Shaq casts a big shadow over NBA
WASHINGTON — Admit it. Shaquille O'Neal is bad for the NBA.
He may be today's most dominant player, having led his Los Angeles Lakers to two consecutive championships. He may have a big personality, making him a perfect fit for the Left Coast. He may even have a budding career as a rap star.
But face it: This guy is dragging the NBA to new depths of boredom. He's simply too good. No one can beat him. No one can guard him. He doesn't even know how to shoot a free throw - and it doesn't matter. He makes basketball fans wish there were more golf on TV.
At 7 ft., 2 in.,and nearly 350 pounds, no one can move him from his campsite under the basket.
"Who wants to watch anymore?" says Tom LaGarde, a former NBA center for the Dallas Mavericks. "Shaq just beats people up all day. I hope this year there will be some balance in the league."
There might be, but don't count on it.
At least league officials are trying.
As the NBA kicks off its season this week, there's an underlying desire to speed up the game and make it more exciting. That's not aimed specifically at Shaq, but he's a player whose style surely has become a concern to NBA brass.
The league has decided to allow zone defenses this year - for the first time since 1947. The rule change should encourage more passing and take away some of the one-on-one play that has come to dominate pro basketball. In the case of O'Neal, for instance, an opposing team can cover him with two players - one in front and one behind - even when he doesn't have the ball.
That should make it harder to get the ball to the big man when he's camped out under the basket. Which in turn could lead to fewer slam-dunks - and fewer shattered backboards. Who knows, Shaq could even be forced to take a jump shot. So far, however, opposing teams have not figured out how to use the new rule against O'Neal.
"My sense is that it will affect his game," says Lakers team spokesman John Black. "But right now, it's hard to tell because it's early, and teams haven't really figured out the new rules."
According to Ed Rush, the NBA's director of officials, "These rules will reward a quick, athletic player. It also puts a greater reward on the player who is fundamentally sound, with good passing and shooting skills." In other worlds, the new rules, which also include an eight-second time limit on bringing the ball up the court, are anti-O'Neal.
But that's not to say the Lakers can't still be effective. With more attention on Shaq, Kobe Bryant, perhaps the best perimeter player in the game, should get more shots. Opposing teams will have to pick their poison.
Also, the Lakers added two key players in the off season who will make life even tougher for opponents: Mitch Richmond and Lindsey Hunter. Both are pure shooters who can stretch a zone until it breaks. Phil Jackson this week called his current group "the most talented" Lakers team he's coached.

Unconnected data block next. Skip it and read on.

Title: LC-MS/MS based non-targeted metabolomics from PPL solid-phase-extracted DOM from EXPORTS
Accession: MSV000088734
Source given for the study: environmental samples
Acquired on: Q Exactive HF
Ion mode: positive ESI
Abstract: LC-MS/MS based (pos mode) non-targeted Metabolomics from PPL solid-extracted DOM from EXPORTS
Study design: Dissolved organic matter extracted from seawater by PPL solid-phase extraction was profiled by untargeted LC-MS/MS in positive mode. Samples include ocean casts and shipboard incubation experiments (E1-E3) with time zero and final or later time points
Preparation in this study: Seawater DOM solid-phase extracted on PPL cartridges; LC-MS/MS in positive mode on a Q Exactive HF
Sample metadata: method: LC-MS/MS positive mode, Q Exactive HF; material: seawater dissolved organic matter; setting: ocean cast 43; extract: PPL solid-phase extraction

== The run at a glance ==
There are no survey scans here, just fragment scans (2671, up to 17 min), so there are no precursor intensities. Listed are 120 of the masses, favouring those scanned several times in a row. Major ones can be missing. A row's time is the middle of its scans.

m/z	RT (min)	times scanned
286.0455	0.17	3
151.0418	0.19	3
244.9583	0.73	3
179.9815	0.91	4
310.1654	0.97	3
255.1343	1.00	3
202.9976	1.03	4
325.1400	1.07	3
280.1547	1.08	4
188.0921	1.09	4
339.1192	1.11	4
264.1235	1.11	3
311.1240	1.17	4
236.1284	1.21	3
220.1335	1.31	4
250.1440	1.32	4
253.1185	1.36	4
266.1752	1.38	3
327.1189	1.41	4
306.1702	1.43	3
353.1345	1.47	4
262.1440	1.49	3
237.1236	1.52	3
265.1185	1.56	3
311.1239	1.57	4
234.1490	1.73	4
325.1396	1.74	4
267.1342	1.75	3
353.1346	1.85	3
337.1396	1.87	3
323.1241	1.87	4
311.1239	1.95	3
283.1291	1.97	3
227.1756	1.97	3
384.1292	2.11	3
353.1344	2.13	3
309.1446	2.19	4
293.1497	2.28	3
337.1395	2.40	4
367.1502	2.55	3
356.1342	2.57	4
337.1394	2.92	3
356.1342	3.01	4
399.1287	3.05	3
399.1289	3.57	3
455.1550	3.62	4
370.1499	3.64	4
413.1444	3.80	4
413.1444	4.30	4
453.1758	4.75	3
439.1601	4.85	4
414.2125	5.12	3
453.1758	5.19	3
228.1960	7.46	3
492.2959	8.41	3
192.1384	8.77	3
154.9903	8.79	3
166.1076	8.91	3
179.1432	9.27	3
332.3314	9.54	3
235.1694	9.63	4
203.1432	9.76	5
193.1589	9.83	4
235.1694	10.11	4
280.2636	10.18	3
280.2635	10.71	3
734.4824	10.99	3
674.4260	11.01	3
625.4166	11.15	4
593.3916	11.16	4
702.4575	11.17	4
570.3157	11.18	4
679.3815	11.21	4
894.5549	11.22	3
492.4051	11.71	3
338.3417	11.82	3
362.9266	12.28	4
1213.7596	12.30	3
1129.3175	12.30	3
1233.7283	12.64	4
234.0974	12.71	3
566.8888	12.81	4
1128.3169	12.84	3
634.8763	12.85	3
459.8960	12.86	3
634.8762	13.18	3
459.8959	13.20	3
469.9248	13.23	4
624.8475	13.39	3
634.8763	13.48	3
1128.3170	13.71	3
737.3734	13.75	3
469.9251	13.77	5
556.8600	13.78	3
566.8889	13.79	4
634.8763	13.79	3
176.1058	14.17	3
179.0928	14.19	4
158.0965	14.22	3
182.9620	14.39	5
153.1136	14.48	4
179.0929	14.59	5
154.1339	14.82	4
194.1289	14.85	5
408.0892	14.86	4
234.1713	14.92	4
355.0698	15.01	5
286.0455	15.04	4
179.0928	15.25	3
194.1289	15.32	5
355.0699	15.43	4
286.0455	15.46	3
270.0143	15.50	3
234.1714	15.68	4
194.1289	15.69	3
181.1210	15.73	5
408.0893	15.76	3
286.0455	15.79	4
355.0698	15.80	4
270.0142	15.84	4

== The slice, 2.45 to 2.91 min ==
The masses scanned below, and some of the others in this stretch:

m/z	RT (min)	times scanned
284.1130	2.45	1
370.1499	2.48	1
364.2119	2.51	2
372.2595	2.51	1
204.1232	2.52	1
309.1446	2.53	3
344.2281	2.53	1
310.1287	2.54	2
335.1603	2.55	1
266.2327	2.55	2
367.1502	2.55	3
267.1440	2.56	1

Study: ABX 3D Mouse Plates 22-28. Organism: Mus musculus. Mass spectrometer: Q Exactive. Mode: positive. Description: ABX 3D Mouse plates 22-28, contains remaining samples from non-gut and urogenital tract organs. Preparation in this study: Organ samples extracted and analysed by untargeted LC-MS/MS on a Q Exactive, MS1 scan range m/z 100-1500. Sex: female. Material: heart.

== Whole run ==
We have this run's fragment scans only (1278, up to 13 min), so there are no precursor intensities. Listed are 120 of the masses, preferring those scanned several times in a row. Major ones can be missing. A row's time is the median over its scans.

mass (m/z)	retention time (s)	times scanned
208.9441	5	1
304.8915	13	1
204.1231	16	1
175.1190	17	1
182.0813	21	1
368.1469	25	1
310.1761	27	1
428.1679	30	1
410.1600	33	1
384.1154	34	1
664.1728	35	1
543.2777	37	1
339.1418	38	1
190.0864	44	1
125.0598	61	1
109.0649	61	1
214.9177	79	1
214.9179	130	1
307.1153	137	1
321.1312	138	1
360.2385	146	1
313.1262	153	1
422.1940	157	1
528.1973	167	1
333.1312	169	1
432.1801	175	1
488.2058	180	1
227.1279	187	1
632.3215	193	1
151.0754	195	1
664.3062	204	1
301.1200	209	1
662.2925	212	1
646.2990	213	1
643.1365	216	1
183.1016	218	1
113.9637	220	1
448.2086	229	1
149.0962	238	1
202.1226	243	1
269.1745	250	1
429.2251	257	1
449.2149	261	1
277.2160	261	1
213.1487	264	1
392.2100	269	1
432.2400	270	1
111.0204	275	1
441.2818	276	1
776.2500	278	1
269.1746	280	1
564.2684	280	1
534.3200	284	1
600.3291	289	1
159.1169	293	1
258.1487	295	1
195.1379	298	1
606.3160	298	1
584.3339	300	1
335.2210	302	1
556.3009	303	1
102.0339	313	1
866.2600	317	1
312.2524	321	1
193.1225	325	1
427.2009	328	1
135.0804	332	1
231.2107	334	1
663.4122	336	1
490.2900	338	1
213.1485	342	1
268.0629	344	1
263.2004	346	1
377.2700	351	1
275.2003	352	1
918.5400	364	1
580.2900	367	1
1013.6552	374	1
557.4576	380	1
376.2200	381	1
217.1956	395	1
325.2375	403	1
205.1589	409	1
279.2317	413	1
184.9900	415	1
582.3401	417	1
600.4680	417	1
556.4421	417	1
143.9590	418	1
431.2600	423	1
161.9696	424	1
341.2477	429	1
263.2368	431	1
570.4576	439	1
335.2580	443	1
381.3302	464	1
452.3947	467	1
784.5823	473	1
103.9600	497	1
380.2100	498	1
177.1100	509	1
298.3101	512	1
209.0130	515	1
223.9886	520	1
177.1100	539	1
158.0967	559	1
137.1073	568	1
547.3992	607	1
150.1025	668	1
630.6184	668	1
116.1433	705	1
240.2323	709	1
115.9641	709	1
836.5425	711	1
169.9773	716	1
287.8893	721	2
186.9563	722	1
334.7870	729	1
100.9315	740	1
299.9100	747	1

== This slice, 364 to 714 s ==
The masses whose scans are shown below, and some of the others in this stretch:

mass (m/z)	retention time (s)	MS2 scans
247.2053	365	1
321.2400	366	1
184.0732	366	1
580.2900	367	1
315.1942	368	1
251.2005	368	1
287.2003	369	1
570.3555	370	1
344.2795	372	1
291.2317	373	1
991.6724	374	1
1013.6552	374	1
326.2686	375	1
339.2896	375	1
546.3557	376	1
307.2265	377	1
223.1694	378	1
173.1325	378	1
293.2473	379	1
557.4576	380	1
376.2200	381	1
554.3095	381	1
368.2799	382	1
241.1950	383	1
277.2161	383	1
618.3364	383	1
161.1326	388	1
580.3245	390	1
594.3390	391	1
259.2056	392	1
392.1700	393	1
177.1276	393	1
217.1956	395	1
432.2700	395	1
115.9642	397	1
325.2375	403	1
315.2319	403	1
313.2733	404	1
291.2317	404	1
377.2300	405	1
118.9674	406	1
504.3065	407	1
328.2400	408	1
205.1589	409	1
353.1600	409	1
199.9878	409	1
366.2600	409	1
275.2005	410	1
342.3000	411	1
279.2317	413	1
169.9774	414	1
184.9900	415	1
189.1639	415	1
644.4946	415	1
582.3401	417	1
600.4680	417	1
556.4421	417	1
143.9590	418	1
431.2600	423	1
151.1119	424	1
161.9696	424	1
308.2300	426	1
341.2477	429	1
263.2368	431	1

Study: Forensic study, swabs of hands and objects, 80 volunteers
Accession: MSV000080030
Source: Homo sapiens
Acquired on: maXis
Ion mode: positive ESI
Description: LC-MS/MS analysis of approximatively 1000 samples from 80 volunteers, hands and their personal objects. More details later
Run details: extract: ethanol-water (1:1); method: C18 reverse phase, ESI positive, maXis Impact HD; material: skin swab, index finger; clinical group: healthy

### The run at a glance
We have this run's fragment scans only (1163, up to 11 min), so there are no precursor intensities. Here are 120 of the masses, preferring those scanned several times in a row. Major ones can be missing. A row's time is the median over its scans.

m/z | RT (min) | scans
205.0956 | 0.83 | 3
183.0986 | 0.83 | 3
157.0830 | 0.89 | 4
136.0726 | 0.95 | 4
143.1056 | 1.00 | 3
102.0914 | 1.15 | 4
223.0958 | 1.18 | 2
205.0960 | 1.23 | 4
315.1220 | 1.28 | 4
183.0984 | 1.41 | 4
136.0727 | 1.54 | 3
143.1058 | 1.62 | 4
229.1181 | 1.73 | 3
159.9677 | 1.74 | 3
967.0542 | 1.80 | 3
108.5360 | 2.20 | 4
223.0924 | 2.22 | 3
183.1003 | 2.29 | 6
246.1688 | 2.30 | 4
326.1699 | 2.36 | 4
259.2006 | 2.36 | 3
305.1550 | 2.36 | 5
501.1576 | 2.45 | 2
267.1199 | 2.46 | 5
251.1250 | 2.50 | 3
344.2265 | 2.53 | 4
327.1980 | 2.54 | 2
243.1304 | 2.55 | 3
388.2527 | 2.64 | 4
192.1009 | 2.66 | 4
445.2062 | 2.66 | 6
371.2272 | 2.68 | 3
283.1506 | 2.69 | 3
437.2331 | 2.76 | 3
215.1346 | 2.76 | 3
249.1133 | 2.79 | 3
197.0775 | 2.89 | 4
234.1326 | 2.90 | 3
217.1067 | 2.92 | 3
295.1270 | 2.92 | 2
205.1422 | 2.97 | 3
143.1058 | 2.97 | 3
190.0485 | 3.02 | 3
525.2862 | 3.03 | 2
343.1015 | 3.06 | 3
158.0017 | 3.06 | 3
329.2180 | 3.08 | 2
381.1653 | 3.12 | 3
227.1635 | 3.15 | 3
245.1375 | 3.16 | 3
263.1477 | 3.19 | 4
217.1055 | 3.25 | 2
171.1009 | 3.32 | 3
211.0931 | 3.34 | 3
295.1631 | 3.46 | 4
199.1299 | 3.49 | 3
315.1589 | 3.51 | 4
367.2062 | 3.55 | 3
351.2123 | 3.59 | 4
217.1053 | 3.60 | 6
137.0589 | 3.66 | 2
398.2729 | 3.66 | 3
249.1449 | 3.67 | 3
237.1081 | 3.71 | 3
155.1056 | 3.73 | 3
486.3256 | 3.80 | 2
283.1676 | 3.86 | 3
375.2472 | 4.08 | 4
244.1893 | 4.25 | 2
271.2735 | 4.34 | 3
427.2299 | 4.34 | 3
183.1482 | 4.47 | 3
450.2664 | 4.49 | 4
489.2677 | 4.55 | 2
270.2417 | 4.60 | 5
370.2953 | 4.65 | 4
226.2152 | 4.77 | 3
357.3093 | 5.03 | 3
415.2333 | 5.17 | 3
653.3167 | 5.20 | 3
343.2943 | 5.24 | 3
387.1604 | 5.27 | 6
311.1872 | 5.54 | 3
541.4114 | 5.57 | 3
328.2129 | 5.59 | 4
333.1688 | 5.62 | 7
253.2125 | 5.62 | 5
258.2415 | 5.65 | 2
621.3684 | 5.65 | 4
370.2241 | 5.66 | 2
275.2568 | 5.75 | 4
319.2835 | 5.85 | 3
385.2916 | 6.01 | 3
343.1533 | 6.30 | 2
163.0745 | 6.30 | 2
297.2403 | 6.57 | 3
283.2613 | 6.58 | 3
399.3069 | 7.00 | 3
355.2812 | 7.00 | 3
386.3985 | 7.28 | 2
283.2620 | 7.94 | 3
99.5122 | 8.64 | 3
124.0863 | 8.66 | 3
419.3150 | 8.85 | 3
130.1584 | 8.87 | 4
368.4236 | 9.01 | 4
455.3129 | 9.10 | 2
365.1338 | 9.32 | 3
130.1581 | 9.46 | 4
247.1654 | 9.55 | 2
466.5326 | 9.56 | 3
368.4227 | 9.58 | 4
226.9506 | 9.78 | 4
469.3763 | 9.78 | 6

Even better news for the Lakers is the lack of competition. Whereas several teams lifted themselves up a notch with offseason acquisitions, none seems to have gained the firepower that would be necessary to unseat the champs.
Last year's runners-up, the Philadelphia 76ers, have been decimated with injuries and, right now, are just a shadow of themselves. Allen Iverson, as great as he may be, is not the answer. The best team in the East should be the Milwaukee Bucks, who added sure-handed big man Anthony Mason to go with their three bona fide scorers: Ray Allen, Glenn Robinson, and Sam Cassell.
The Orlando Magic will be tough, with a dynamic backcourt of Grant Hill and Tracy McGrady - but it's not clear if the two superstars can work together, or if newly acquired center Patrick Ewing can be productive at the end of his career. Similarly, the Toronto Raptors will have to rely on Hakeem Olajuwon, who is well past his prime, to support high-flying Vince Carter.
In the Western Conference, the Sacramento Kings should have the best shot to knock off the Lakers. They re-signed power forward Chris Webber and added a steady point guard in Mike Bibby. Peja Stojakovic, who during the offseason led Yugoslavia to a European Championship, is emerging as one of the best shooters in the NBA.
As long as the San Antonio Spurs have the super-sized front court of Tim Duncan and David Robinson, they can't be counted out. They picked up point guard Steve Smith in a trade with Portland, and he should help.
The only team that can beat the Lakers, however, is the Lakers. To "three-peat," they need to stay healthy. They're young enough that that shouldn't be a problem. They also need to keep the peace between their two young showboats, Shaq and Kobe, who last year feuded in the regular season, but who turned the playoffs into a lovefest.
So far, so good, this year. "I'm tired of people talking about everyone else like Kobe doesn't exist," O'Neal recently told The Los Angeles Times. "People talk about Michael Jordan, Vince Carter, Tracy McGrady, those guys. Forget that.
"My boy is a force to be reckoned with. I'm going to be his big bully, give him a chance to run around and do what he does."
At least with the ball in Bryant's hands, the Lakers won't be so boring while winning their third straight championship.